Effective use of the IB® Chemistry Data Booklet, Part 2

Written by Chris; Chris is available for private tutoring.

IMPORTANT NOTE: to make best use of this blog post, please have a hard copy of the fourth edition of the IB Data Booklet available to you.

This is the second of 2 blogs on the IB® Chemistry Data Booklet.

Table 18 – Lattice Enthalpies: as previously mentioned, be aware of the matrix-like nature of this table to ensure you know how to use it. I should also point out that in my version of the data booklet, one of the plimsolls (⦵) has come out as the symbol Ö by mistake so don’t suddenly go thinking this is a new symbol you’ve not seen before.

The process described in the text for this table is a bit misleading. Currently it is written as:

MaXb(s) → aMb+(g) + bXa+(g)

which holds true except when M and X are 2+/2- or 3+/3- ions such as in calcium oxide (CaO) or aluminium phosphide (AlP). In this case it appears that the values for a and b are both equal to 1 but this is untrue so I would advise that you determine the charges on the ions separately.

Finally, the data booklet clearly defines the process as an endothermic one with a positive value of ΔH. However, if you are using questions taken from the internet or non-IB sources it is quite possible that ΔHlatt will be defined exothermically (taking gaseous ions to make the solid) and also that the corresponding arrow in a Born-Haber cycle will point down to the ionic salt rather than up towards the ions as it will in your IB questions.

Tables 19 and 20 – Enthalpies of Solution and Hydration: make sure you know the difference between these two as they sound very similar.

Standard enthalpy change of (aqueous) solution is the enthalpy change associated with dissolving one mole of a solute in excess water to form a solution of infinite dilution at 298 K and 100 kPa; ΔHsol may be endothermic or exothermic.

e.g., NaCl(s) → Na+(aq) + Cl-(aq)

Standard enthalpy change of hydration refers to the enthalpy change that occurs when one mole of a gaseous ion is surrounded completely by water molecules to form a solution of infinite dilution at 298 K and 100 kPa; ΔHhydr is always exothermic.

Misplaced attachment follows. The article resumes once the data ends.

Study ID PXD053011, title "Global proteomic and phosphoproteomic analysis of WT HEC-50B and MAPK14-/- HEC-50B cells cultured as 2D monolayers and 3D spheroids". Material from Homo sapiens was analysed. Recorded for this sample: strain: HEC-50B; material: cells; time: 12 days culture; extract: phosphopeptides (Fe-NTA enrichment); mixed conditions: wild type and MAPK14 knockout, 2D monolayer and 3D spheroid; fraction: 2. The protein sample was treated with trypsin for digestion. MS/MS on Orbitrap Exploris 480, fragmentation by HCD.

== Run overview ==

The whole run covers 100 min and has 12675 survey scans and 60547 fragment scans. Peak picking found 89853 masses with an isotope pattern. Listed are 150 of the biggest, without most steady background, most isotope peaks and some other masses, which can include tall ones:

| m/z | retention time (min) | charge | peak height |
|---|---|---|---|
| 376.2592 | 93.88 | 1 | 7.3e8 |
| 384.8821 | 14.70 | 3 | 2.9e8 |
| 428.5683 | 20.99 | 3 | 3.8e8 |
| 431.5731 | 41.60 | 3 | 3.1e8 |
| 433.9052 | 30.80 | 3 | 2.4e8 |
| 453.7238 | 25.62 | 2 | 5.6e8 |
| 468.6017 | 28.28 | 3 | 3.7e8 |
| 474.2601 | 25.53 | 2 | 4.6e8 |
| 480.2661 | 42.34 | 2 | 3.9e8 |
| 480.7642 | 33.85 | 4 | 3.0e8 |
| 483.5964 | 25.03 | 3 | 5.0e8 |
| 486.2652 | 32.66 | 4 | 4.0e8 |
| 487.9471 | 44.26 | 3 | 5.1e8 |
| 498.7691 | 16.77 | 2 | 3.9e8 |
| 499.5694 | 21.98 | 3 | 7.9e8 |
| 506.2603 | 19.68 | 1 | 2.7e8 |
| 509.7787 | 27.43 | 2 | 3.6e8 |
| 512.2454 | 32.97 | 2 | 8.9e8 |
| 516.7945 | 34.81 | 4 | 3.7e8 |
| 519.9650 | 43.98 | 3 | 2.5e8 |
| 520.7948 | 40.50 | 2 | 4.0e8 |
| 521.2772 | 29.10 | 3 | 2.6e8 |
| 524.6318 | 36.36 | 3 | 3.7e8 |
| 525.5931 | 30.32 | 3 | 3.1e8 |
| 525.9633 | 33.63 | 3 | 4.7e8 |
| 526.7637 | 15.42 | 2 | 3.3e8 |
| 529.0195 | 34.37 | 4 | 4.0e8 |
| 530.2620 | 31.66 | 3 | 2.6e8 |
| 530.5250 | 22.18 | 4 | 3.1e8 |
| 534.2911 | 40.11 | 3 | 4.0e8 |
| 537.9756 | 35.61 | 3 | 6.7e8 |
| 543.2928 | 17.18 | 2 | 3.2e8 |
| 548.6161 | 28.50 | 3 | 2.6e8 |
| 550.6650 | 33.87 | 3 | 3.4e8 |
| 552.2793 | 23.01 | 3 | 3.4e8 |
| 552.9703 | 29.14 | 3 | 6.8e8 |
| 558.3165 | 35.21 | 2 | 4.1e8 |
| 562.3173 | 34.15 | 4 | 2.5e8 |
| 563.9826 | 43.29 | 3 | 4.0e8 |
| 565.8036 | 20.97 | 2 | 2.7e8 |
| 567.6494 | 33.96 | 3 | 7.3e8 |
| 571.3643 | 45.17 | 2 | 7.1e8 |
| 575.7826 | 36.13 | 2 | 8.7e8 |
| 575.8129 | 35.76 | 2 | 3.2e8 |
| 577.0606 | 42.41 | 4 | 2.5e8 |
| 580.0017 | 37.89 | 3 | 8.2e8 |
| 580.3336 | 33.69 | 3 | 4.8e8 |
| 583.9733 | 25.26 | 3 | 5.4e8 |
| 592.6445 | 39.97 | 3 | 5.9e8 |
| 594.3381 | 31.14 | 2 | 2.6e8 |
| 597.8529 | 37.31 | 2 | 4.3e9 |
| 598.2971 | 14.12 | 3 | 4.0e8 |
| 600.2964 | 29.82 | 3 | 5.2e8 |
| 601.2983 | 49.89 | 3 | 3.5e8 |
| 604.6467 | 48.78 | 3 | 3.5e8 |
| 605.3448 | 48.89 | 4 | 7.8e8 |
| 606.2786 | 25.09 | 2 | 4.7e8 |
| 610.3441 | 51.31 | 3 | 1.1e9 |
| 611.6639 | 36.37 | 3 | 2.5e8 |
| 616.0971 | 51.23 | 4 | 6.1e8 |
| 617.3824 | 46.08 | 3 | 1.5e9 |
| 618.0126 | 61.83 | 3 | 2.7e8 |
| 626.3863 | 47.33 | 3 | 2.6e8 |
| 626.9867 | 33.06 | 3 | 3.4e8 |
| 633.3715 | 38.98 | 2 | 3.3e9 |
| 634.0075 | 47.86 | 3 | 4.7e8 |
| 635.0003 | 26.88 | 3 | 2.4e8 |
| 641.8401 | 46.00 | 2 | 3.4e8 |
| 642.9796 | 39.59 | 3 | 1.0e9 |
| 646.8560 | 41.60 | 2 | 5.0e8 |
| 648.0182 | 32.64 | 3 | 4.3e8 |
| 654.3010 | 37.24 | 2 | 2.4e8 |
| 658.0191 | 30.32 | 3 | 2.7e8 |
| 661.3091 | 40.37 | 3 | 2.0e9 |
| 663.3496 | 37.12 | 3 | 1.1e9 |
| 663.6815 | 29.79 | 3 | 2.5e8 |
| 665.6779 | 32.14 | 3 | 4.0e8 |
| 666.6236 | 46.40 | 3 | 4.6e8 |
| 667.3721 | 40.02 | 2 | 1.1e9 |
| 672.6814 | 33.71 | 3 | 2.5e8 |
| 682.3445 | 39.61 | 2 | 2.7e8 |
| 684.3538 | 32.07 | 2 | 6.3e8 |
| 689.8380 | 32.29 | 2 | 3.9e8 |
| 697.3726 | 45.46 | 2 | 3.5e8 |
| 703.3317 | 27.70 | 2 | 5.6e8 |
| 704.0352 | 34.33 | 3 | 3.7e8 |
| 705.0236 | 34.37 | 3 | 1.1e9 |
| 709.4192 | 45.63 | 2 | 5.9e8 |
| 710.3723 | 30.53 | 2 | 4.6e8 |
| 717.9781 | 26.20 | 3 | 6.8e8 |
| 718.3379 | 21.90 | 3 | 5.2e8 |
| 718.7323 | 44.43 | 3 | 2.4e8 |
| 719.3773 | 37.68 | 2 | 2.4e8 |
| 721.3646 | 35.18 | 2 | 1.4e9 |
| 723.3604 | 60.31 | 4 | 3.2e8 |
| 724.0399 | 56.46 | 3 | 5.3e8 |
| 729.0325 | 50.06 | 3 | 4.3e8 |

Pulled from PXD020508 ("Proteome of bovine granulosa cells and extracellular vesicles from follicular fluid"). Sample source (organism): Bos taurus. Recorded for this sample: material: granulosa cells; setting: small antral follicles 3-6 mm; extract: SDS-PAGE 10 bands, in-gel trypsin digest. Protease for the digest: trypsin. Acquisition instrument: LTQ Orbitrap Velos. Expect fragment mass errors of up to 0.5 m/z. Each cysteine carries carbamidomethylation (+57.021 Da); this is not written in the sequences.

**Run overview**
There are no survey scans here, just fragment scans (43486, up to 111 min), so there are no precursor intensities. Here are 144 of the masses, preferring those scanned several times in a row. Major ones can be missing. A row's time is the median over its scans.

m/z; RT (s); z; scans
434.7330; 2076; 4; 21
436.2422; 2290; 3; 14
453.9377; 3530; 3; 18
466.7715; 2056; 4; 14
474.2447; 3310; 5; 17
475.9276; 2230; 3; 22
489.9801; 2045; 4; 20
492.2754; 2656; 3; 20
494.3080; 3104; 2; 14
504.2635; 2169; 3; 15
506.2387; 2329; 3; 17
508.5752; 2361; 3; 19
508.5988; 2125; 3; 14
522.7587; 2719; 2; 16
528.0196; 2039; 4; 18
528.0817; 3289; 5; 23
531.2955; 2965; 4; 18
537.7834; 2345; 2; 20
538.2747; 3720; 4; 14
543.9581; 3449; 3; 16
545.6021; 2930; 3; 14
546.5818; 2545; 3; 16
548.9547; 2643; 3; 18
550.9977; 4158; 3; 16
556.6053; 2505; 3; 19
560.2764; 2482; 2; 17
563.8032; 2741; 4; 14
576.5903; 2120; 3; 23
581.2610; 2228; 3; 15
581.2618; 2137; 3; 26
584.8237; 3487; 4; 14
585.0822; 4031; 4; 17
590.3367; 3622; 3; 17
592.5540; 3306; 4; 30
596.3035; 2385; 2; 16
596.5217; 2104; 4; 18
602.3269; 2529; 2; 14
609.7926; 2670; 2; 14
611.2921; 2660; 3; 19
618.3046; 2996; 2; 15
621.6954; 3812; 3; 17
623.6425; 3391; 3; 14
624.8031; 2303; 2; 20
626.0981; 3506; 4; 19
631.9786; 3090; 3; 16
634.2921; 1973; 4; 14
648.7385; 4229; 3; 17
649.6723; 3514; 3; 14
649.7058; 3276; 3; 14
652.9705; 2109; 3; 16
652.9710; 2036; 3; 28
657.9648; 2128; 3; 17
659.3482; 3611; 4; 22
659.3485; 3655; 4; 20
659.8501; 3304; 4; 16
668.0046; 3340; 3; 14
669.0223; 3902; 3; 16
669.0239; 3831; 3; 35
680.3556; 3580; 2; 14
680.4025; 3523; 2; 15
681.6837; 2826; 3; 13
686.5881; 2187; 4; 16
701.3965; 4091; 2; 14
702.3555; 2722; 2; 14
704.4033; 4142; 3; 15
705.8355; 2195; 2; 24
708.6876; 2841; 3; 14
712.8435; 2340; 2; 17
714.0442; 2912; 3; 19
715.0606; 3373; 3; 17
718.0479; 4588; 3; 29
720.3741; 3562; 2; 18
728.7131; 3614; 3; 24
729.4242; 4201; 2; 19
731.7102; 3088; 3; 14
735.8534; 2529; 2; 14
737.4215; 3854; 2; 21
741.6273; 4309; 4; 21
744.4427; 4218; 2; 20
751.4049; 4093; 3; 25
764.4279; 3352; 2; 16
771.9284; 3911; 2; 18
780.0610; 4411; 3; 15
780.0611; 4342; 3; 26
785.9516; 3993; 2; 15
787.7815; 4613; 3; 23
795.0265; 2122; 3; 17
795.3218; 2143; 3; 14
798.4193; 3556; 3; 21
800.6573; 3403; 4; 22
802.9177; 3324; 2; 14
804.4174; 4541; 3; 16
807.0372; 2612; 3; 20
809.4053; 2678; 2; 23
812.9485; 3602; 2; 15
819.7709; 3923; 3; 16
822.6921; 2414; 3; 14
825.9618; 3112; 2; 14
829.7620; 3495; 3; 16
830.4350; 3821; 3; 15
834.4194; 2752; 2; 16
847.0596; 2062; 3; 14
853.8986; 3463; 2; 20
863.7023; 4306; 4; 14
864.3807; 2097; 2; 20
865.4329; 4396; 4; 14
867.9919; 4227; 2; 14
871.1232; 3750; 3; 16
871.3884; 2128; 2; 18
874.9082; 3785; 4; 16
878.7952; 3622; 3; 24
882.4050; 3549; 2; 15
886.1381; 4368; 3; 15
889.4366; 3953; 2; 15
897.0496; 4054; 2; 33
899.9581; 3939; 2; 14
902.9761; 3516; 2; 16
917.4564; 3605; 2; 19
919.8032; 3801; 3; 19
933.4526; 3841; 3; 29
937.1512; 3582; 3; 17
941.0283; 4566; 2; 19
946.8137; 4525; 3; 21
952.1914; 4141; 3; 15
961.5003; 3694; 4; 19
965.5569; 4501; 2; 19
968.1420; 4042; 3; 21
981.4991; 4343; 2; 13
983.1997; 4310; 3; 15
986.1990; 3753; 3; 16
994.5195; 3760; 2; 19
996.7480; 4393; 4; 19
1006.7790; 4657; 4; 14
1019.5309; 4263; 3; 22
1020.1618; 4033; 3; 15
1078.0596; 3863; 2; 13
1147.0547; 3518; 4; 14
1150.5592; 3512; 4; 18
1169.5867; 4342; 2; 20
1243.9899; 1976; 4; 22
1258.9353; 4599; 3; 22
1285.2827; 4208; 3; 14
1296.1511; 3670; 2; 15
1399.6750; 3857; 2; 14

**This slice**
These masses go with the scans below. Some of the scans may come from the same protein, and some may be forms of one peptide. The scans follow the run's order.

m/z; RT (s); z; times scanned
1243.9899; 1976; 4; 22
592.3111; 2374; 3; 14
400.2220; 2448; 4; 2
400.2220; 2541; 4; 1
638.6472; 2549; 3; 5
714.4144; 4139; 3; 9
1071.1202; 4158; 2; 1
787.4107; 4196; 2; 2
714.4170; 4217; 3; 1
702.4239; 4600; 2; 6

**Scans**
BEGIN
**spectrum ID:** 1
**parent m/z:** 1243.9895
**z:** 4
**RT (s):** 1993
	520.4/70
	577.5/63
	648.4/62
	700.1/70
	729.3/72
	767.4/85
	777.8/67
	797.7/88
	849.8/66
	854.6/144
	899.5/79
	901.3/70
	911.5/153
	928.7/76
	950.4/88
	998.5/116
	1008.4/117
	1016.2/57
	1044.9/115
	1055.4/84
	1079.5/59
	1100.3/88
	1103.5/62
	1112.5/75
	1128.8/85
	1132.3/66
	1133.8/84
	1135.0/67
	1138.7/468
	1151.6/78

e.g., Na+(g) → Na+(aq)

Table 21 – Strengths of Organic Acids and Bases: this table is one that I find myself discussing with my own students at length as it is a source of more information than immediately meets the eye. I have already mentioned the hidden data found within this table in the section dealing with Table 1 and the entry for the Henderson-Hasselbalch equation. Essentially, when faced with questions from the acids and bases topic that deal with salt solutions we need to use Table 19 to create new information. Typically, questions of this type are either about titrations (Paper 2) or buffers (Paper 3, Options B and D).
One of the most challenging questions students find is being asked to calculate the pH at the equivalence point of a titration. The main mistake is that students extract the pKa or pKb value of the weak acid/base referred to in the question. For example, if asked to determine the pH at the equivalence point in a titration of 25.0 cm3 of 0.1 mol dm-3 CH3COOH with 0.1 mol dm-3 NaOH, students will find the pKa of ethanoic acid (4.76) from Table 19 and then work with this value for the rest of their calculation. The key thing is recognising that at the equivalence point there is no acid left but rather a solution of the salt derived from that weak acid (in the case sodium ethanoate).